Saturday, June 20, 2009

my new rack

Warning: This post may contain too much information for some readers.

I have not worn a prosthesis for more than two years. Lymphedema and then scarring from radiation made the experience of wearing it excruciating. The last time I tried to wear it, I was on a date with my spouse in Florida. After an hour, I was in tears, it hurt so much.

Out it came and I haven't looked back.

At least not much.

I find that I'm pretty comfortable without a prosthesis. Sometimes I dress to camouflage and others I just don't care. And most of the time, I don't think about it at all.

Lately, though, I've wanted the chance to blend in a little more, to not have to lead with my cancer when I meet people. And although I have some great tops that work with my asymmetrical body, (from Rhea Belle, of course) I do get tired of the limited options open to me (it's hard enough finding funky clothes in larger sizes).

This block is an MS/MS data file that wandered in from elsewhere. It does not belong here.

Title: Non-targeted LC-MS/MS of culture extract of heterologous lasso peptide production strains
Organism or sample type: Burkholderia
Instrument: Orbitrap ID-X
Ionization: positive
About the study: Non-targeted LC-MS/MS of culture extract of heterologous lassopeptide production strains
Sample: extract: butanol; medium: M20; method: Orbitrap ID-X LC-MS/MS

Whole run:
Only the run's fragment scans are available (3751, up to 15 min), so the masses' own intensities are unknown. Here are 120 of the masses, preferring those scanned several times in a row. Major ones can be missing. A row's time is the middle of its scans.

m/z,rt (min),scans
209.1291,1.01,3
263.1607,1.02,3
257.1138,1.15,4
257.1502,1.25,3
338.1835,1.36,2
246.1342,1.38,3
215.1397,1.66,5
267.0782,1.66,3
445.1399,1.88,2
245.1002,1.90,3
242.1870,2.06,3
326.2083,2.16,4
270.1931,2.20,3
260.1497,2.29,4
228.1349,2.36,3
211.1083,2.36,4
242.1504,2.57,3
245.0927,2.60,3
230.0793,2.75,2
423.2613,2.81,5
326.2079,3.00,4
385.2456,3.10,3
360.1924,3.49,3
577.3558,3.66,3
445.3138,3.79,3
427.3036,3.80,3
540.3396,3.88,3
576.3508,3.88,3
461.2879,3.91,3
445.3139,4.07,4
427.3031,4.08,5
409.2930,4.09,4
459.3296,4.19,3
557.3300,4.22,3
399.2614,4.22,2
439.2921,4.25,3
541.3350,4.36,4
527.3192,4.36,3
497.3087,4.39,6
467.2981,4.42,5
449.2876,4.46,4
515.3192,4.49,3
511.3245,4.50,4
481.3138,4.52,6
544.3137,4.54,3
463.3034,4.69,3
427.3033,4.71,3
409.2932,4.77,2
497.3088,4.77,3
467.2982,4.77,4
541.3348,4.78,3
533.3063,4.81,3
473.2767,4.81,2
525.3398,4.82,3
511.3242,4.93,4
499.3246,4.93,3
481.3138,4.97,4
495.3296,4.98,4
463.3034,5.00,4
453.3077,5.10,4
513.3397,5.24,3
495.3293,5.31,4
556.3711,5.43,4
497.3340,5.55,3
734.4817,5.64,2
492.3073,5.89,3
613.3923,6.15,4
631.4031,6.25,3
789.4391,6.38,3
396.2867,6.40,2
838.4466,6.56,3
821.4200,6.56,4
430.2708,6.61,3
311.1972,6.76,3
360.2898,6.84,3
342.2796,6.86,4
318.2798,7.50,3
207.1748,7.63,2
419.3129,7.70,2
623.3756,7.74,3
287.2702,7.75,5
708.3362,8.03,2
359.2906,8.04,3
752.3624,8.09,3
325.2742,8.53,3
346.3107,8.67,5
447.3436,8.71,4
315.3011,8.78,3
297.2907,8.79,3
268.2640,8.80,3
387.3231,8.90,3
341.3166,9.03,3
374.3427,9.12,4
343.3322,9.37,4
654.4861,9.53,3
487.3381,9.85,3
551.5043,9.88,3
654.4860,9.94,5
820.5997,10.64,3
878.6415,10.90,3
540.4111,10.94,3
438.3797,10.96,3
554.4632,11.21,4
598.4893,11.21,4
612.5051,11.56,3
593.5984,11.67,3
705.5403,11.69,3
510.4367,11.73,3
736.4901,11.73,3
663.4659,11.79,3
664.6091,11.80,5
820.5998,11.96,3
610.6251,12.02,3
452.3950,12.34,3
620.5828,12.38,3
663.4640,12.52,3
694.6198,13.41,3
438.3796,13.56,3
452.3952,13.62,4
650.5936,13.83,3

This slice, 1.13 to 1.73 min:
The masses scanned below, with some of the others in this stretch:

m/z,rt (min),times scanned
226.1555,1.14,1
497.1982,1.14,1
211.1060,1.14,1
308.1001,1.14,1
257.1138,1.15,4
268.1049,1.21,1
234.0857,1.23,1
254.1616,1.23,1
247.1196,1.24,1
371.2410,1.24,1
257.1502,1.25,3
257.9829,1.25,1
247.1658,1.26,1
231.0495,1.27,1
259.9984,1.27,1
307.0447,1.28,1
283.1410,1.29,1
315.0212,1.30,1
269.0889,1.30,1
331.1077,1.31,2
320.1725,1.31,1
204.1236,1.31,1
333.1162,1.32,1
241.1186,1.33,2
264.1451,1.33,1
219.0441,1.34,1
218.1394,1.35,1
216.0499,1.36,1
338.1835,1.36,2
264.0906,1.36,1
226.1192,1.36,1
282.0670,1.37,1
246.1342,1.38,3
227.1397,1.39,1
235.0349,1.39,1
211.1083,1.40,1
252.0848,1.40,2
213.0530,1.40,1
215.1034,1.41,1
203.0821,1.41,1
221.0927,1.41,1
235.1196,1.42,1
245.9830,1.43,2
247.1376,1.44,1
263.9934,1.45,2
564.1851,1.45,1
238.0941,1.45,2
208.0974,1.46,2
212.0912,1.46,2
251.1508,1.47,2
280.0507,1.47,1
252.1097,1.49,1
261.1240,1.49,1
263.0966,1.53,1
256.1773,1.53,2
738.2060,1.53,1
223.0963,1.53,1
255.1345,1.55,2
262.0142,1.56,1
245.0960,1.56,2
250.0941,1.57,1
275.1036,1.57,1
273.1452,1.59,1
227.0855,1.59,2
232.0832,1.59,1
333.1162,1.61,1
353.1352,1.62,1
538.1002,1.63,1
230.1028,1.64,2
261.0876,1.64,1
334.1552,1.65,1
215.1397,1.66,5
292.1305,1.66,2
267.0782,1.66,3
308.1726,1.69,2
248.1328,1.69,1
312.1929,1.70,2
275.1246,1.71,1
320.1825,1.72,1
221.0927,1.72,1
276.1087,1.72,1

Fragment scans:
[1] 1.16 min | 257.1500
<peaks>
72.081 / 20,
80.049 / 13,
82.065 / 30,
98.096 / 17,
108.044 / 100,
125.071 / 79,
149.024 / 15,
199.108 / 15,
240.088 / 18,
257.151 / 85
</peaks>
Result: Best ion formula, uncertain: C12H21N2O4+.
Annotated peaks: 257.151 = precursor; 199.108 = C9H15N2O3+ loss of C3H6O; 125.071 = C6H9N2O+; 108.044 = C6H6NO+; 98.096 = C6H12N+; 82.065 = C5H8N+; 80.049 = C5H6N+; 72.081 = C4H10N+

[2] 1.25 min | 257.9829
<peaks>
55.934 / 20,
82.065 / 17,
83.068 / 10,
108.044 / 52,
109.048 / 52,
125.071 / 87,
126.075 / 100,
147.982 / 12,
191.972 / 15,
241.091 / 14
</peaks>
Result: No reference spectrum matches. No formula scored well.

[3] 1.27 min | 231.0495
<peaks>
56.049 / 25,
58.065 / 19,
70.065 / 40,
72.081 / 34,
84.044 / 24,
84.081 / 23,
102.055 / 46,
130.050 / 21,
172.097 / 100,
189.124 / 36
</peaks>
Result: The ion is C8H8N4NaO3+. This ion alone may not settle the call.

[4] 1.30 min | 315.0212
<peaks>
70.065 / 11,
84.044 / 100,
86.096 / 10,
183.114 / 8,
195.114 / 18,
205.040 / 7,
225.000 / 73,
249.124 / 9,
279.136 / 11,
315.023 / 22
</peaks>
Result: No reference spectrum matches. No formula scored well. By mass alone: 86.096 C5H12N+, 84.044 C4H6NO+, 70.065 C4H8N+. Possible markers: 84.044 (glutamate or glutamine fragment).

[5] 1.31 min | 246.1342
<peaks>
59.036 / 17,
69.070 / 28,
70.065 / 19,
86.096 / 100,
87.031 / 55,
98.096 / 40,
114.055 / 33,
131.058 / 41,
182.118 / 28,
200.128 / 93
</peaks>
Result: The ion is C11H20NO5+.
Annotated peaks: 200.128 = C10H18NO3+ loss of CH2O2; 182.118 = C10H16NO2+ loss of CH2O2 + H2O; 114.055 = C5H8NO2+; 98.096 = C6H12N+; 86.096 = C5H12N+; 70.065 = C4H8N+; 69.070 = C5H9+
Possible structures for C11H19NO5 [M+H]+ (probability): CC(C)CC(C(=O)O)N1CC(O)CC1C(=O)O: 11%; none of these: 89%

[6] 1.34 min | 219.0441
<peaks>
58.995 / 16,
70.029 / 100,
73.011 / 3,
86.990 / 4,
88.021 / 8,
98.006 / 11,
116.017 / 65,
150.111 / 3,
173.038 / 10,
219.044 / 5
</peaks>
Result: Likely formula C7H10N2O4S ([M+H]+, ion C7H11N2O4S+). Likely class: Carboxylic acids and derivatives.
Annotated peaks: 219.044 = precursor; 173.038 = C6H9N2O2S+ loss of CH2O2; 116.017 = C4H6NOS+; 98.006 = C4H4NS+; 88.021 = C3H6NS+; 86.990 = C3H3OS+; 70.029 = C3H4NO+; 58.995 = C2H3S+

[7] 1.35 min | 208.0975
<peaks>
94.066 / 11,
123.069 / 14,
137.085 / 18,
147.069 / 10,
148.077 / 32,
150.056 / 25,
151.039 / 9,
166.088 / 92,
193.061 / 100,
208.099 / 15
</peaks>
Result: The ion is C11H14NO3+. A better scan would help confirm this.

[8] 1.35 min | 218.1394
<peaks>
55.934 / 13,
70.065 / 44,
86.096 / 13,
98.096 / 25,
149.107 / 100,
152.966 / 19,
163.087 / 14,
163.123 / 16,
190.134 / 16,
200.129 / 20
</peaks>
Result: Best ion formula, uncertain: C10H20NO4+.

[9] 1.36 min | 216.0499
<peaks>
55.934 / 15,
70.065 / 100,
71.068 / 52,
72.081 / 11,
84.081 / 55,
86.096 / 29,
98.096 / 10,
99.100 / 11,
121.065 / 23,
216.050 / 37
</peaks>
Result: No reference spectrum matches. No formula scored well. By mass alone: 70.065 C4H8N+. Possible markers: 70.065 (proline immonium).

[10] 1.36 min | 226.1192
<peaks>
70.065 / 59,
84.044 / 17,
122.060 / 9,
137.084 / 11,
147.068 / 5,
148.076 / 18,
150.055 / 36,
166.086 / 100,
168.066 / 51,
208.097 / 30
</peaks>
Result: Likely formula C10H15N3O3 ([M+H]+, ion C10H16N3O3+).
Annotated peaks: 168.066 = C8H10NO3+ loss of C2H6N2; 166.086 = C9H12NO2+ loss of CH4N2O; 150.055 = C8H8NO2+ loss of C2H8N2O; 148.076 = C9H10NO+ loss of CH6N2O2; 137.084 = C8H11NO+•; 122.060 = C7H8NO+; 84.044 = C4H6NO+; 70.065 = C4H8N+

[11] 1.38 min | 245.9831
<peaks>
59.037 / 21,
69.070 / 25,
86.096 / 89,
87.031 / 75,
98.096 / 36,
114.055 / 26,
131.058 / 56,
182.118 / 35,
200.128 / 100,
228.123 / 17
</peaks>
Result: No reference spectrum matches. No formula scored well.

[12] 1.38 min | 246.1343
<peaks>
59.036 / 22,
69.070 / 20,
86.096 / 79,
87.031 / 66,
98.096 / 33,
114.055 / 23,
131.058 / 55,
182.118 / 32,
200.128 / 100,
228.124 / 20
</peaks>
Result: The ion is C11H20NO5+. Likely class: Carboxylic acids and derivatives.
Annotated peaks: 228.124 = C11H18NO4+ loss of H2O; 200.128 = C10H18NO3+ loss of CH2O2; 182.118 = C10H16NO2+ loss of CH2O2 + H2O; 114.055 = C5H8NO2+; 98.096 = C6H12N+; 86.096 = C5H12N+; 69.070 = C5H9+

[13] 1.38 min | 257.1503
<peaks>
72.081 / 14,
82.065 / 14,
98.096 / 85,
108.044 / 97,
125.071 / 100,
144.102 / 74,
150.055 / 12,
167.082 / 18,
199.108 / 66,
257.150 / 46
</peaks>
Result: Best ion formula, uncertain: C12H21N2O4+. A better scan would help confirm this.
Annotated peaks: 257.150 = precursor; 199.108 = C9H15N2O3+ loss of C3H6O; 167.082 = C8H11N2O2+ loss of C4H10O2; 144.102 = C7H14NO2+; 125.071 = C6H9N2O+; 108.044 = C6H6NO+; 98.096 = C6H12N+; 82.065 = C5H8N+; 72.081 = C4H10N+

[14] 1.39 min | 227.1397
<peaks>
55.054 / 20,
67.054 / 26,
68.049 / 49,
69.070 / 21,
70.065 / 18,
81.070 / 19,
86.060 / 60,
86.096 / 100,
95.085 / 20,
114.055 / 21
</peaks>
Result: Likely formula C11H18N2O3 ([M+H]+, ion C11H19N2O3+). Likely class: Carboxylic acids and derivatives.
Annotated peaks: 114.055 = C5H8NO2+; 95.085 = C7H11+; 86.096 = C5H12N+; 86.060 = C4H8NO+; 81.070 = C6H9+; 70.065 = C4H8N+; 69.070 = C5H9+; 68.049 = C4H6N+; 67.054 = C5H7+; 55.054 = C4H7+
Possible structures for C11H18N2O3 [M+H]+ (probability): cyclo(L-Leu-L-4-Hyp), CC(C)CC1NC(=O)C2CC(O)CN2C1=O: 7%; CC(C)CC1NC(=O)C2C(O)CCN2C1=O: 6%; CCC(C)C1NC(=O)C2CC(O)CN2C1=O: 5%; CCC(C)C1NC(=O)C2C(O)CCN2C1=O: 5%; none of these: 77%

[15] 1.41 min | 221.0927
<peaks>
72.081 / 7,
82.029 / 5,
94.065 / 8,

So, while feeling slightly guilty about giving into societal notions of beauty (in hiding my asymmetry, am I implying that I think there is something wrong with it?), I set out to visit Kelly's Mastectomy Boutique.

The entire operation took all of ten minutes ("Oh look! Boobs!" I exclaimed as I tried on prosthesis and bra) and cost several hundreds of dollars (recuperable, thanks to the government and my insurance plan. I wonder though, why do we need a referral from a doctor? Does anyone get a prosthesis for fun? What would they do with it?). I brought it home, stuck it in my closet and didn't wear it for almost a week.

Yesterday, I decided it was time for the prosthetic equivalent of a test drive. I was meeting Sassymonkey for pints and knitting on a sunny patio. It seemed like a low stakes endeavour, in that if I arrived with my boobs pointing in different directions, Sassymonkey was likely to be unperturbed. It was also a good opportunity to put the boob through it's paces, as I would be biking, knitting, eating, sitting in the warm sun and engaging in a social encounter.

My new fake boob is squishier in back and is supposed to be lighter - better for both my uneven chest wall and lymphedema. I wore it under a t-shirt with a picture on it (much harder to wear with an uneven chest) and one that is slightly snugger than I have been wearing lately. I noticed immediately that my waist, gone for ages, seemed to reappear. I also noticed that my posture seemed to improve.